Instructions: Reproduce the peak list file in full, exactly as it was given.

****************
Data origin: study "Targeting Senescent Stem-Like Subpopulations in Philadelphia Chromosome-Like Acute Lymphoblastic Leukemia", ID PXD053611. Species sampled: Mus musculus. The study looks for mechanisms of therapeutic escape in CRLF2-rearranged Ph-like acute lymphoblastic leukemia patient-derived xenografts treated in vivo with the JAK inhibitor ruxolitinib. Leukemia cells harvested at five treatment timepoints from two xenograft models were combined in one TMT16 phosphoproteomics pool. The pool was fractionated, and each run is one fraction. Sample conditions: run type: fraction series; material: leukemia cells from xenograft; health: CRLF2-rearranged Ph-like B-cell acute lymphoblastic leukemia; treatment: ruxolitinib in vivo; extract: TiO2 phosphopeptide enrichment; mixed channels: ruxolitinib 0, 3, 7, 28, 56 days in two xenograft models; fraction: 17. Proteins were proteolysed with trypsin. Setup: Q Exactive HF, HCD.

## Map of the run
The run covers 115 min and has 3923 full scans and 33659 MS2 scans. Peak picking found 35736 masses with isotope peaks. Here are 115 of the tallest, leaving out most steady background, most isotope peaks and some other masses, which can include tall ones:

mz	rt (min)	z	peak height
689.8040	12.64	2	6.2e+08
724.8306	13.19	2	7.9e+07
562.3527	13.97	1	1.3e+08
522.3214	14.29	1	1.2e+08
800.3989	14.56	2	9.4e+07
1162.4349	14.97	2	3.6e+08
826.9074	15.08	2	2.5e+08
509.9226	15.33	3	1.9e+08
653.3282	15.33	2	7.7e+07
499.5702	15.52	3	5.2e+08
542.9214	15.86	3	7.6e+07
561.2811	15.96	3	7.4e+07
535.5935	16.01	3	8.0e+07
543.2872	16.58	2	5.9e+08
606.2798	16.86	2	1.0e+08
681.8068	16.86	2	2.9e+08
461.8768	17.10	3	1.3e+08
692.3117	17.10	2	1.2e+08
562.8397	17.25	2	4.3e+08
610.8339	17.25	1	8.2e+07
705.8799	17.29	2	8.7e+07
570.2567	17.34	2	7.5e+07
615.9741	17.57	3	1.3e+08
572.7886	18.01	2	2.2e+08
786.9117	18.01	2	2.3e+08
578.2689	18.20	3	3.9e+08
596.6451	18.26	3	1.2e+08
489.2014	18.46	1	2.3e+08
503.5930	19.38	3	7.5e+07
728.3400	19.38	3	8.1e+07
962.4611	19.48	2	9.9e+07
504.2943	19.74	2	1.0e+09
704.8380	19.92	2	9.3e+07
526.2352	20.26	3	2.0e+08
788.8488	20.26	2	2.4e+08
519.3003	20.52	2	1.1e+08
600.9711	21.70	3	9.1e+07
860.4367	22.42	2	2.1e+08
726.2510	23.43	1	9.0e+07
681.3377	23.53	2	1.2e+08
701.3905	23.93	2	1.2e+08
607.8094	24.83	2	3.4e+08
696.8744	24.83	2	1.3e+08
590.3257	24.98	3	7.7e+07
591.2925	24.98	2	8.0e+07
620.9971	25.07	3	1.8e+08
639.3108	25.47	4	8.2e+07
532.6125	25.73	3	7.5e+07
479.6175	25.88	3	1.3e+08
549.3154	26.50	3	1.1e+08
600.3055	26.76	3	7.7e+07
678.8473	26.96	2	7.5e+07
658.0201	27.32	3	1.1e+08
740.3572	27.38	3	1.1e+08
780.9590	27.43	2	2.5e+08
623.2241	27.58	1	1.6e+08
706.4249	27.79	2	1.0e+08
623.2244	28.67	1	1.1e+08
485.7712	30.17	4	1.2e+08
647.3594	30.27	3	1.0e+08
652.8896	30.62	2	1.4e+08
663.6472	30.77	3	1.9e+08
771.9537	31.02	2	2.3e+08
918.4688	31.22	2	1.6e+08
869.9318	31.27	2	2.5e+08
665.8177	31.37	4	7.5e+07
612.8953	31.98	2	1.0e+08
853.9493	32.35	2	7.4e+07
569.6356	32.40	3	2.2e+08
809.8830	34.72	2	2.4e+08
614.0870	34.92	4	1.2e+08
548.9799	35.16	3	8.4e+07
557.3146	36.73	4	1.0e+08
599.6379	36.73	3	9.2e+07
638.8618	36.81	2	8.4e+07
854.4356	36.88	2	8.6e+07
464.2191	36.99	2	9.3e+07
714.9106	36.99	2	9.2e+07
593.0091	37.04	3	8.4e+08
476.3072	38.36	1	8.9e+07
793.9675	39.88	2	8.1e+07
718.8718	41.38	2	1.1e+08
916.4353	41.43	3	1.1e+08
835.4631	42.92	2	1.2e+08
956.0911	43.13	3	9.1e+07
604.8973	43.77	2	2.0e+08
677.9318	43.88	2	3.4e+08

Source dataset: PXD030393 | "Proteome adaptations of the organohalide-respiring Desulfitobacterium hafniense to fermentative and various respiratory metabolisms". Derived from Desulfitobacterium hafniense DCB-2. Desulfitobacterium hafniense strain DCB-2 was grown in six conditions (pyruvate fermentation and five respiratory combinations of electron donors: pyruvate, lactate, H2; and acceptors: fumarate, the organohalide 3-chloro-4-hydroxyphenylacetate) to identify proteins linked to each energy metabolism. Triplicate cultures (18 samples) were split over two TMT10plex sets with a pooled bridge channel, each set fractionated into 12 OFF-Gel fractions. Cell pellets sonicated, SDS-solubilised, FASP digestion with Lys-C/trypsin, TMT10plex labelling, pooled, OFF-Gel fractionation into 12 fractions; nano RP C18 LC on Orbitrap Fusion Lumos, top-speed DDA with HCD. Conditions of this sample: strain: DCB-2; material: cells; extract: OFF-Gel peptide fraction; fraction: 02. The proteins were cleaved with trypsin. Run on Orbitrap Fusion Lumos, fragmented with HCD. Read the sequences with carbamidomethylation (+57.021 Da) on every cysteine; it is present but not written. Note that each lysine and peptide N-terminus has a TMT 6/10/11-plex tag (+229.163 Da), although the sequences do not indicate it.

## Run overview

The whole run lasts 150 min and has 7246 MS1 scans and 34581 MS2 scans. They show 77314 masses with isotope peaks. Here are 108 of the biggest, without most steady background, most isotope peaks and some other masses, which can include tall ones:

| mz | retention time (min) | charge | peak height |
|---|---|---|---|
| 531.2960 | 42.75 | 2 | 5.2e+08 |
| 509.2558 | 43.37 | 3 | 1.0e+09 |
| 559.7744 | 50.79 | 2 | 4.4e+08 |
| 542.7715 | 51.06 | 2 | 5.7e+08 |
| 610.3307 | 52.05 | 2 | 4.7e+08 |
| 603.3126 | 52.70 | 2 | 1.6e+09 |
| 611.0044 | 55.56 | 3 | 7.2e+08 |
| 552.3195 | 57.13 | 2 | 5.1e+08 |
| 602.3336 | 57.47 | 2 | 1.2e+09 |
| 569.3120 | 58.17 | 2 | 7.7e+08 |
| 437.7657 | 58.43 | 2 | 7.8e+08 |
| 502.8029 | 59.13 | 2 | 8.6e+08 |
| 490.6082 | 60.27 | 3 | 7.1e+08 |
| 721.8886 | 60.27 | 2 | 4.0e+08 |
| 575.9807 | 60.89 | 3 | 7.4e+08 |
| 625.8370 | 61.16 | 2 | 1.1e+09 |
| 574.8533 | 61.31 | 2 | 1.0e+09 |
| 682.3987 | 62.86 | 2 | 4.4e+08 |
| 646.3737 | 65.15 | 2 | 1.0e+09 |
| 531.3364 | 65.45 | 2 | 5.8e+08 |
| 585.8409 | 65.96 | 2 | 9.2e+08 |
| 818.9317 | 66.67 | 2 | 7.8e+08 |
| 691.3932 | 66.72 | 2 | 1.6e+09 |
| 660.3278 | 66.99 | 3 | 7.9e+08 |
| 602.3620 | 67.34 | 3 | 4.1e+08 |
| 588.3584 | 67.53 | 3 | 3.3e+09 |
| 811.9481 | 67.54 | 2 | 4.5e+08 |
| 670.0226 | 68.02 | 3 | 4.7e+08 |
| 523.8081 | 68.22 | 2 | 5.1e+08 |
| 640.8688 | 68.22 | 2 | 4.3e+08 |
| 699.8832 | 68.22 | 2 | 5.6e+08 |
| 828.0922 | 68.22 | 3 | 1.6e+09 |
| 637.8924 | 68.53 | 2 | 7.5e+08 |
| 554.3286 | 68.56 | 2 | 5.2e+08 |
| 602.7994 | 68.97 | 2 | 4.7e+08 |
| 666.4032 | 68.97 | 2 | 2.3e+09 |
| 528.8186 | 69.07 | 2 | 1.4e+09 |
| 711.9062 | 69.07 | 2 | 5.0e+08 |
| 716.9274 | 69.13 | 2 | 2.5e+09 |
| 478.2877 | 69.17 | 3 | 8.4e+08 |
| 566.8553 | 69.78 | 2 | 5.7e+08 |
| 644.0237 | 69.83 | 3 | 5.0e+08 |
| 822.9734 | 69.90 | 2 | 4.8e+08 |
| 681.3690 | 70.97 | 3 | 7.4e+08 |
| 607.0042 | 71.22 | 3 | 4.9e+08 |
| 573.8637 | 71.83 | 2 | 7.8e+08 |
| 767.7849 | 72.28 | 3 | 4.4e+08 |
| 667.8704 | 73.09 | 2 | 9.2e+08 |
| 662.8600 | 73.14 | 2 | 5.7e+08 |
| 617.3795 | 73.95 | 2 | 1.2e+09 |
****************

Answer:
Data origin: study "Targeting Senescent Stem-Like Subpopulations in Philadelphia Chromosome-Like Acute Lymphoblastic Leukemia", ID PXD053611. Species sampled: Mus musculus. The study looks for mechanisms of therapeutic escape in CRLF2-rearranged Ph-like acute lymphoblastic leukemia patient-derived xenografts treated in vivo with the JAK inhibitor ruxolitinib. Leukemia cells harvested at five treatment timepoints from two xenograft models were combined in one TMT16 phosphoproteomics pool. The pool was fractionated, and each run is one fraction. Sample conditions: run type: fraction series; material: leukemia cells from xenograft; health: CRLF2-rearranged Ph-like B-cell acute lymphoblastic leukemia; treatment: ruxolitinib in vivo; extract: TiO2 phosphopeptide enrichment; mixed channels: ruxolitinib 0, 3, 7, 28, 56 days in two xenograft models; fraction: 17. Proteins were proteolysed with trypsin. Setup: Q Exactive HF, HCD.

## Map of the run
The run covers 115 min and has 3923 full scans and 33659 MS2 scans. Peak picking found 35736 masses with isotope peaks. Here are 115 of the tallest, leaving out most steady background, most isotope peaks and some other masses, which can include tall ones:

mz	rt (min)	z	peak height
689.8040	12.64	2	6.2e+08
724.8306	13.19	2	7.9e+07
562.3527	13.97	1	1.3e+08
522.3214	14.29	1	1.2e+08
800.3989	14.56	2	9.4e+07
1162.4349	14.97	2	3.6e+08
826.9074	15.08	2	2.5e+08
509.9226	15.33	3	1.9e+08
653.3282	15.33	2	7.7e+07
499.5702	15.52	3	5.2e+08
542.9214	15.86	3	7.6e+07
561.2811	15.96	3	7.4e+07
535.5935	16.01	3	8.0e+07
543.2872	16.58	2	5.9e+08
606.2798	16.86	2	1.0e+08
681.8068	16.86	2	2.9e+08
461.8768	17.10	3	1.3e+08
692.3117	17.10	2	1.2e+08
562.8397	17.25	2	4.3e+08
610.8339	17.25	1	8.2e+07
705.8799	17.29	2	8.7e+07
570.2567	17.34	2	7.5e+07
615.9741	17.57	3	1.3e+08
572.7886	18.01	2	2.2e+08
786.9117	18.01	2	2.3e+08
578.2689	18.20	3	3.9e+08
596.6451	18.26	3	1.2e+08
489.2014	18.46	1	2.3e+08
503.5930	19.38	3	7.5e+07
728.3400	19.38	3	8.1e+07
962.4611	19.48	2	9.9e+07
504.2943	19.74	2	1.0e+09
704.8380	19.92	2	9.3e+07
526.2352	20.26	3	2.0e+08
788.8488	20.26	2	2.4e+08
519.3003	20.52	2	1.1e+08
600.9711	21.70	3	9.1e+07
860.4367	22.42	2	2.1e+08
726.2510	23.43	1	9.0e+07
681.3377	23.53	2	1.2e+08
701.3905	23.93	2	1.2e+08
607.8094	24.83	2	3.4e+08
696.8744	24.83	2	1.3e+08
590.3257	24.98	3	7.7e+07
591.2925	24.98	2	8.0e+07
620.9971	25.07	3	1.8e+08
639.3108	25.47	4	8.2e+07
532.6125	25.73	3	7.5e+07
479.6175	25.88	3	1.3e+08
549.3154	26.50	3	1.1e+08
600.3055	26.76	3	7.7e+07
678.8473	26.96	2	7.5e+07
658.0201	27.32	3	1.1e+08
740.3572	27.38	3	1.1e+08
780.9590	27.43	2	2.5e+08
623.2241	27.58	1	1.6e+08
706.4249	27.79	2	1.0e+08
623.2244	28.67	1	1.1e+08
485.7712	30.17	4	1.2e+08
647.3594	30.27	3	1.0e+08
652.8896	30.62	2	1.4e+08
663.6472	30.77	3	1.9e+08
771.9537	31.02	2	2.3e+08
918.4688	31.22	2	1.6e+08
869.9318	31.27	2	2.5e+08
665.8177	31.37	4	7.5e+07
612.8953	31.98	2	1.0e+08
853.9493	32.35	2	7.4e+07
569.6356	32.40	3	2.2e+08
809.8830	34.72	2	2.4e+08
614.0870	34.92	4	1.2e+08
548.9799	35.16	3	8.4e+07
557.3146	36.73	4	1.0e+08
599.6379	36.73	3	9.2e+07
638.8618	36.81	2	8.4e+07
854.4356	36.88	2	8.6e+07
464.2191	36.99	2	9.3e+07
714.9106	36.99	2	9.2e+07
593.0091	37.04	3	8.4e+08
476.3072	38.36	1	8.9e+07
793.9675	39.88	2	8.1e+07
718.8718	41.38	2	1.1e+08
916.4353	41.43	3	1.1e+08
835.4631	42.92	2	1.2e+08
956.0911	43.13	3	9.1e+07
604.8973	43.77	2	2.0e+08
677.9318	43.88	2	3.4e+08

Source dataset: PXD030393 | "Proteome adaptations of the organohalide-respiring Desulfitobacterium hafniense to fermentative and various respiratory metabolisms". Derived from Desulfitobacterium hafniense DCB-2. Desulfitobacterium hafniense strain DCB-2 was grown in six conditions (pyruvate fermentation and five respiratory combinations of electron donors: pyruvate, lactate, H2; and acceptors: fumarate, the organohalide 3-chloro-4-hydroxyphenylacetate) to identify proteins linked to each energy metabolism. Triplicate cultures (18 samples) were split over two TMT10plex sets with a pooled bridge channel, each set fractionated into 12 OFF-Gel fractions. Cell pellets sonicated, SDS-solubilised, FASP digestion with Lys-C/trypsin, TMT10plex labelling, pooled, OFF-Gel fractionation into 12 fractions; nano RP C18 LC on Orbitrap Fusion Lumos, top-speed DDA with HCD. Conditions of this sample: strain: DCB-2; material: cells; extract: OFF-Gel peptide fraction; fraction: 02. The proteins were cleaved with trypsin. Run on Orbitrap Fusion Lumos, fragmented with HCD. Read the sequences with carbamidomethylation (+57.021 Da) on every cysteine; it is present but not written. Note that each lysine and peptide N-terminus has a TMT 6/10/11-plex tag (+229.163 Da), although the sequences do not indicate it.

## Run overview

The whole run lasts 150 min and has 7246 MS1 scans and 34581 MS2 scans. They show 77314 masses with isotope peaks. Here are 108 of the biggest, without most steady background, most isotope peaks and some other masses, which can include tall ones:

| mz | retention time (min) | charge | peak height |
|---|---|---|---|
| 531.2960 | 42.75 | 2 | 5.2e+08 |
| 509.2558 | 43.37 | 3 | 1.0e+09 |
| 559.7744 | 50.79 | 2 | 4.4e+08 |
| 542.7715 | 51.06 | 2 | 5.7e+08 |
| 610.3307 | 52.05 | 2 | 4.7e+08 |
| 603.3126 | 52.70 | 2 | 1.6e+09 |
| 611.0044 | 55.56 | 3 | 7.2e+08 |
| 552.3195 | 57.13 | 2 | 5.1e+08 |
| 602.3336 | 57.47 | 2 | 1.2e+09 |
| 569.3120 | 58.17 | 2 | 7.7e+08 |
| 437.7657 | 58.43 | 2 | 7.8e+08 |
| 502.8029 | 59.13 | 2 | 8.6e+08 |
| 490.6082 | 60.27 | 3 | 7.1e+08 |
| 721.8886 | 60.27 | 2 | 4.0e+08 |
| 575.9807 | 60.89 | 3 | 7.4e+08 |
| 625.8370 | 61.16 | 2 | 1.1e+09 |
| 574.8533 | 61.31 | 2 | 1.0e+09 |
| 682.3987 | 62.86 | 2 | 4.4e+08 |
| 646.3737 | 65.15 | 2 | 1.0e+09 |
| 531.3364 | 65.45 | 2 | 5.8e+08 |
| 585.8409 | 65.96 | 2 | 9.2e+08 |
| 818.9317 | 66.67 | 2 | 7.8e+08 |
| 691.3932 | 66.72 | 2 | 1.6e+09 |
| 660.3278 | 66.99 | 3 | 7.9e+08 |
| 602.3620 | 67.34 | 3 | 4.1e+08 |
| 588.3584 | 67.53 | 3 | 3.3e+09 |
| 811.9481 | 67.54 | 2 | 4.5e+08 |
| 670.0226 | 68.02 | 3 | 4.7e+08 |
| 523.8081 | 68.22 | 2 | 5.1e+08 |
| 640.8688 | 68.22 | 2 | 4.3e+08 |
| 699.8832 | 68.22 | 2 | 5.6e+08 |
| 828.0922 | 68.22 | 3 | 1.6e+09 |
| 637.8924 | 68.53 | 2 | 7.5e+08 |
| 554.3286 | 68.56 | 2 | 5.2e+08 |
| 602.7994 | 68.97 | 2 | 4.7e+08 |
| 666.4032 | 68.97 | 2 | 2.3e+09 |
| 528.8186 | 69.07 | 2 | 1.4e+09 |
| 711.9062 | 69.07 | 2 | 5.0e+08 |
| 716.9274 | 69.13 | 2 | 2.5e+09 |
| 478.2877 | 69.17 | 3 | 8.4e+08 |
| 566.8553 | 69.78 | 2 | 5.7e+08 |
| 644.0237 | 69.83 | 3 | 5.0e+08 |
| 822.9734 | 69.90 | 2 | 4.8e+08 |
| 681.3690 | 70.97 | 3 | 7.4e+08 |
| 607.0042 | 71.22 | 3 | 4.9e+08 |
| 573.8637 | 71.83 | 2 | 7.8e+08 |
| 767.7849 | 72.28 | 3 | 4.4e+08 |
| 667.8704 | 73.09 | 2 | 9.2e+08 |
| 662.8600 | 73.14 | 2 | 5.7e+08 |
| 617.3795 | 73.95 | 2 | 1.2e+09 |